“Sir, from the beginning I was calling for a new constitution of the country. That was my public position, but when I found out you wanted to make amendments to the old constitution I completely changed my position and backed the amendments fully. I think you remember that, sir.”
The General nodded and the Sheikh continued: “I never took a position against you, sir. I’ve lost many friends because of you. Even during the recent bloodshed I didn’t utter a word against you, sir.”
Silence reigned again, and then the Sheikh said firmly: “Okay, sir. Happy with me?”
“As long as you do what you’re told,” said the General.
The Sheikh and the General moved on to talk about the future. They had finished eating and the General suggested they drink coffee in the study.
The General sat behind the oak desk while the Sheikh sat in the easy chair facing him. The General and the Sheikh talked for an hour and fully agreed in their points of view. The meeting ended amicably and the General escorted the Sheikh and stood waving as his car drive off.
The General returned to his study. After an hour’s work, the General leaned back in his chair and put his hands behind his head. When he shut his eyes and opened them again he found something strange: on the wall facing the desk were ghostly figures. He took a closer look and saw on the wall the faces of four or five young men in their twenties. The faces all looked the same. They were looking at him with one eye; the other eye just an empty hollow with a black space. The General was alarmed and thought he must be having hallucinations from overwork. He shut his eyes for a moment and opened them again, but the faces hadn’t disappeared from the wall. There were more of them. The faces with one eye missing had been joined by other faces with bullet wounds. All the faces had a single expression—mysterious and final.
The General sank into confusion. After a few minutes, he raised his head, avoiding looking at the wall. He put on all the lights in the room. That was his last attempt. His hope was that the bright light would eliminate the shadows haunting him. His heart began to pound. Then he opened his eyes and looked into the light. The wall was now completely covered with faces. Alongside the faces with only one eye and the faces with bullet wounds, many others appeared: faces convulsed as if choking on poisonous gas, faces with distorted features as if they had been run over by a vehicle. This time the General felt that all the faces were closing in on him. They were moving toward him. As if they all had a specific plan and insisted on carrying it out.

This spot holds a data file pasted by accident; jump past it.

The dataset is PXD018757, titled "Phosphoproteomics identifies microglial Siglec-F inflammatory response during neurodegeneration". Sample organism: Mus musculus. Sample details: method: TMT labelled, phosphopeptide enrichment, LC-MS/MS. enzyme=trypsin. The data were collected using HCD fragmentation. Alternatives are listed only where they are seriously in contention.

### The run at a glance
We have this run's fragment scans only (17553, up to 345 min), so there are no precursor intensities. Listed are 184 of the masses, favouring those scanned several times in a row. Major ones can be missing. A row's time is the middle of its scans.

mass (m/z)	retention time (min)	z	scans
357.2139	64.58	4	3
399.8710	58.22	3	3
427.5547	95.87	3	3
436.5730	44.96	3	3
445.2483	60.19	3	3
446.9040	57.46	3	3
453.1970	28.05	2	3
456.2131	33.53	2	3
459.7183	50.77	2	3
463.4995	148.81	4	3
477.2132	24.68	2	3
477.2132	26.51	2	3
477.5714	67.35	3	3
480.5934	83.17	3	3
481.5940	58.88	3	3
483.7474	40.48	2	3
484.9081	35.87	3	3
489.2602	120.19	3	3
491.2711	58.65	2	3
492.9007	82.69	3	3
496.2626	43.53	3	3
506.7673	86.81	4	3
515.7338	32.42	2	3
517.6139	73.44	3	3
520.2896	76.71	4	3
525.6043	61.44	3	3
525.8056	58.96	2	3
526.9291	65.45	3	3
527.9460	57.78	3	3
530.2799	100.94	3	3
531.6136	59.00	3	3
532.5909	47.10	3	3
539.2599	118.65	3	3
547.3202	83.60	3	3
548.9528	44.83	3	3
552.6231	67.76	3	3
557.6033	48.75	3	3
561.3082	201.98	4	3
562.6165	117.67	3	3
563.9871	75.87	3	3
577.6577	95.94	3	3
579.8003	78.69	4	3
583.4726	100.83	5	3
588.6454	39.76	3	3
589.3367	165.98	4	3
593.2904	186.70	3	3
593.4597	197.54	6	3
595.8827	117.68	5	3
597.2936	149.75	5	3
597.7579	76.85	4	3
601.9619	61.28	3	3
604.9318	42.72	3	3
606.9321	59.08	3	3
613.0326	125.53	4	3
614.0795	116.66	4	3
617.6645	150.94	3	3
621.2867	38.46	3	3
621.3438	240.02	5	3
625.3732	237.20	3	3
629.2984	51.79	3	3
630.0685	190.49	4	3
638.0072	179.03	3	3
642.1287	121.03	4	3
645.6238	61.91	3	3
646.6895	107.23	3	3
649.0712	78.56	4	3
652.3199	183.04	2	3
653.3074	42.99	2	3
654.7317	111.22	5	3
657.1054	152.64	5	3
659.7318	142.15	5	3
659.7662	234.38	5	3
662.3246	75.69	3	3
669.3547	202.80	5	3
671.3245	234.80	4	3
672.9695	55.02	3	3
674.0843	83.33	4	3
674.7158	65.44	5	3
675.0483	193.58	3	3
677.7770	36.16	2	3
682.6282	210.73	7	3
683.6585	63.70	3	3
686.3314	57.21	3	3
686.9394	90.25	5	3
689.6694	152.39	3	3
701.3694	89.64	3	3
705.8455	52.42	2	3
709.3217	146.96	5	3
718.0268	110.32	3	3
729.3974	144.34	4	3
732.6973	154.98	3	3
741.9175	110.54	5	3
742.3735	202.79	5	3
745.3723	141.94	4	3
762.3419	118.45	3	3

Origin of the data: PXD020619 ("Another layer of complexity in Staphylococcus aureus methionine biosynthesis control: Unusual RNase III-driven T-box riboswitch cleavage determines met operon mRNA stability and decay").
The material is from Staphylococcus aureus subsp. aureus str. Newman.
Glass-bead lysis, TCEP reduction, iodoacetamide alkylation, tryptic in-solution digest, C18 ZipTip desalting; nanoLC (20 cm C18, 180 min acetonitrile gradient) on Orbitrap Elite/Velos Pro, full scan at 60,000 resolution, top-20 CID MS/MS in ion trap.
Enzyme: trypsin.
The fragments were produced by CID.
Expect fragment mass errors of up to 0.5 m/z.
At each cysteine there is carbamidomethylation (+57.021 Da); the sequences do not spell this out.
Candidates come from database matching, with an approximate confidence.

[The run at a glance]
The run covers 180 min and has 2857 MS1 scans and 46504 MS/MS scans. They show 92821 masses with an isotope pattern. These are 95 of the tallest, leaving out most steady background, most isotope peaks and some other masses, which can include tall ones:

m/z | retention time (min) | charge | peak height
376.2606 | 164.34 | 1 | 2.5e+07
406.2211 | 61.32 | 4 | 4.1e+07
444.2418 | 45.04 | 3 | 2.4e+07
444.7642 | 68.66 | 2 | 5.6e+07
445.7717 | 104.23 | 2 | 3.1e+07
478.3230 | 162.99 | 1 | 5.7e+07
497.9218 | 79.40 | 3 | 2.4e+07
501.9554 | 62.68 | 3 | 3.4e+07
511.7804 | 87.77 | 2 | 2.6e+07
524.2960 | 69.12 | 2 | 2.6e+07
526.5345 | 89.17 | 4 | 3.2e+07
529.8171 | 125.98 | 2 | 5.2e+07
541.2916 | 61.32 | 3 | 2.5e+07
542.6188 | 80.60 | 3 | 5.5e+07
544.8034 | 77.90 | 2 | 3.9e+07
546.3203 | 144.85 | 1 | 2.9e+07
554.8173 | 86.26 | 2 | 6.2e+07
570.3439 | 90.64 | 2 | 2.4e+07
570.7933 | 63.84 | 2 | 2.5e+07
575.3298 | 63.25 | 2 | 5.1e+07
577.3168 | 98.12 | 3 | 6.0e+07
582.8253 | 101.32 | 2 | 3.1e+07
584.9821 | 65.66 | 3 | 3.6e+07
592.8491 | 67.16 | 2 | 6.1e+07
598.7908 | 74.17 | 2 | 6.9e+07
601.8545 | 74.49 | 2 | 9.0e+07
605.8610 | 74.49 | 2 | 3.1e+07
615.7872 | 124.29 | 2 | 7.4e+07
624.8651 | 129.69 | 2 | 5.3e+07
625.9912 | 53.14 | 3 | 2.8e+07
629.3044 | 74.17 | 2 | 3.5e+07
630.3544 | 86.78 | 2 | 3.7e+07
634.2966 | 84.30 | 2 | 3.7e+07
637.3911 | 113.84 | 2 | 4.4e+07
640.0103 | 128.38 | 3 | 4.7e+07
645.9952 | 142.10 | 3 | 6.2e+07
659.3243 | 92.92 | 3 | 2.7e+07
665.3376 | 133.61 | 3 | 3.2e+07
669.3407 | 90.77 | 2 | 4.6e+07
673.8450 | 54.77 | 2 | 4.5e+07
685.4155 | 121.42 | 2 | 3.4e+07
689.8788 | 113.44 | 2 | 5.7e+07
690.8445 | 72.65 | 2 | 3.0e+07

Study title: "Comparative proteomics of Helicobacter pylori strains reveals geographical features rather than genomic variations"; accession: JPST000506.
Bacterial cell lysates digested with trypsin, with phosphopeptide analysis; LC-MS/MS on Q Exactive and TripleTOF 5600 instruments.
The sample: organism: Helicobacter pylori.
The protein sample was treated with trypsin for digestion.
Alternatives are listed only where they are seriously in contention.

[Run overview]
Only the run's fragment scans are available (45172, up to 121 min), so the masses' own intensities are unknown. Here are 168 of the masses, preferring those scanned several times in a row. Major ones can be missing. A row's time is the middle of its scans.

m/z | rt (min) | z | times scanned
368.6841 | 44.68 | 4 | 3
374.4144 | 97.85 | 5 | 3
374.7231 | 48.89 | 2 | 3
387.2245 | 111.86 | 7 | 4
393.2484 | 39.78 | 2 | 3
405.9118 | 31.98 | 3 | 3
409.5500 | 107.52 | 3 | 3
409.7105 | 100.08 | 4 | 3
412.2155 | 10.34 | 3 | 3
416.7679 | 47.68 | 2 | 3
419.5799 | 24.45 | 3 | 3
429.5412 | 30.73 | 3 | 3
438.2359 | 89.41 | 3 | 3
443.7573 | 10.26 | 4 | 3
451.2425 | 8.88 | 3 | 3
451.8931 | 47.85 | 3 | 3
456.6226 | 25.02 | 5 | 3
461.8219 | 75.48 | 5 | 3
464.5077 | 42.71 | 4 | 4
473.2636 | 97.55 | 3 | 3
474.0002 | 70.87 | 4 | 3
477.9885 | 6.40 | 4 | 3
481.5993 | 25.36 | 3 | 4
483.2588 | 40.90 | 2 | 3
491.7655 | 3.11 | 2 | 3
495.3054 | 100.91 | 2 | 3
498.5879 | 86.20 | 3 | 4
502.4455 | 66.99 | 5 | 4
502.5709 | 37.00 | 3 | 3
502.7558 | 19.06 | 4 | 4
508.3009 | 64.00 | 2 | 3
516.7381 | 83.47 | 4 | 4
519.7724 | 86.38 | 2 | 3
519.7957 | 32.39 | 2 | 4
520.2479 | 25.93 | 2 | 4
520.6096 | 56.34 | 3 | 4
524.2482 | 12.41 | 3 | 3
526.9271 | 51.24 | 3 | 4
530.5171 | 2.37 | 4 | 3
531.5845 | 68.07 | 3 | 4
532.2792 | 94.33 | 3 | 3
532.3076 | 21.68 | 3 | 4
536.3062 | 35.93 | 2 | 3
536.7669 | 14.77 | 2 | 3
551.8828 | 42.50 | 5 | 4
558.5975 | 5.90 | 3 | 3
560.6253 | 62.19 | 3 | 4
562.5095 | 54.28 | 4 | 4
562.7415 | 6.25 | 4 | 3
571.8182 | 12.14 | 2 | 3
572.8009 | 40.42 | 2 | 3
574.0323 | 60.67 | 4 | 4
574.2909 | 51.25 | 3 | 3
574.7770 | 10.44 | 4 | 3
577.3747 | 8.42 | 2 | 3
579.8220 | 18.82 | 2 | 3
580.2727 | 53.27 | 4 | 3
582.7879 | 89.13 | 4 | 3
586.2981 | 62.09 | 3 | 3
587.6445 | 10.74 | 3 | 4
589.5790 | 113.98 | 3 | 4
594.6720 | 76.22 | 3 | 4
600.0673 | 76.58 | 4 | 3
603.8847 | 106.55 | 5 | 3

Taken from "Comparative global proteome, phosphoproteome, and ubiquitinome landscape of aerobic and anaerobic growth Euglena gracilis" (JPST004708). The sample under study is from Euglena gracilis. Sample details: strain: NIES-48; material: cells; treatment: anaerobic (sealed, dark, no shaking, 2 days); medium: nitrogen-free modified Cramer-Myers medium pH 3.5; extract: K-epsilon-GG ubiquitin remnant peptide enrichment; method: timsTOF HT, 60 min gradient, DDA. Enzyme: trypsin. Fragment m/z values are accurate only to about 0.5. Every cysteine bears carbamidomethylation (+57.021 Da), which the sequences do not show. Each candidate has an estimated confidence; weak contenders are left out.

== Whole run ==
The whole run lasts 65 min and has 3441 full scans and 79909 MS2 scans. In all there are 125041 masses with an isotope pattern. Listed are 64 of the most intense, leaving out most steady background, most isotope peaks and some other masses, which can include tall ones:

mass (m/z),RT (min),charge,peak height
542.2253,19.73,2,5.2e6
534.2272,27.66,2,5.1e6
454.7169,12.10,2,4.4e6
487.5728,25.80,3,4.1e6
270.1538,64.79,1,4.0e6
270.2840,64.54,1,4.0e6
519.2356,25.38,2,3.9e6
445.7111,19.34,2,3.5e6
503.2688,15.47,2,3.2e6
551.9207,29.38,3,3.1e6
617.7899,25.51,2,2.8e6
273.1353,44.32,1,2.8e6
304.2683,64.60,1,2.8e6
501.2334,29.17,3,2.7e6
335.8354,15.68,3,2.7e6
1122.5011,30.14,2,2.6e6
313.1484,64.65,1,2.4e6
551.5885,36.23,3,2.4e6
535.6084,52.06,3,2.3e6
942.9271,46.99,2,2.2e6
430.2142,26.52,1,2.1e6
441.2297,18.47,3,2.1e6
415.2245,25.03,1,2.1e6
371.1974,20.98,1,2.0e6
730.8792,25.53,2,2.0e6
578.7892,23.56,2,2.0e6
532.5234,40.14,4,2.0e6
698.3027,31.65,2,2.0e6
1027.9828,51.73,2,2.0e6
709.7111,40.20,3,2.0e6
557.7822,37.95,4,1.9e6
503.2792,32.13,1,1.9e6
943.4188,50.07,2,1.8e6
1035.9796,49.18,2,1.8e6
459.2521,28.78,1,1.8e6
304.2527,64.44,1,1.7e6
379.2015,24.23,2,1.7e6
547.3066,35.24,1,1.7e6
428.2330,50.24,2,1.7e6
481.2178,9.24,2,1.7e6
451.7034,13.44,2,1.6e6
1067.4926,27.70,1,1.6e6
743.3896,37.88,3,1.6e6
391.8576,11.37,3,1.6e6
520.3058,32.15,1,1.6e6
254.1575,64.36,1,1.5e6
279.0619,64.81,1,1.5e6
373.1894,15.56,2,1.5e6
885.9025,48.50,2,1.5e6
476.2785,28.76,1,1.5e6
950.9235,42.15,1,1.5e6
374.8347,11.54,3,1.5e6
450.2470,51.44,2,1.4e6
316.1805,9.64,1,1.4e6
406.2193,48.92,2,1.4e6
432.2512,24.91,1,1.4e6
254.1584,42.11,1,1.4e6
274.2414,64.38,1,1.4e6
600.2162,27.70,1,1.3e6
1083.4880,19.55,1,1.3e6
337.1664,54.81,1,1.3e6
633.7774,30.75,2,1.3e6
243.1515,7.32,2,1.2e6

The General reached out and rang the bell loudly several times. His private secretary came running. The General tried to appear composed. He exchanged some casual words with him, but when the secretary looked toward the wall, the General immediately realized that the horrible visions were invisible to the secretary. At this point, the General told his secretary to leave, which he did.
The General firmly believed that these shapes on the wall were only fantasies produced by a tired mind. He made a great effort to compose himself, taking his wife and daughter to the club in the afternoon for lunch. When he got home, he sat alone in front of the television in the big sitting-room. He felt anxious, frightened to go into his study.
He couldn’t believe it: when he looked at the large curtain in front of him he found the same faces: the same hollow eyes, the faces choking on gas, the faces shot with bullets, and the faces mangled and crushed by the wheels of vehicles. He trembled. He almost screamed. The General was terrified. He lifted his hands to cover his eyes, and found that his hands were covered with blood.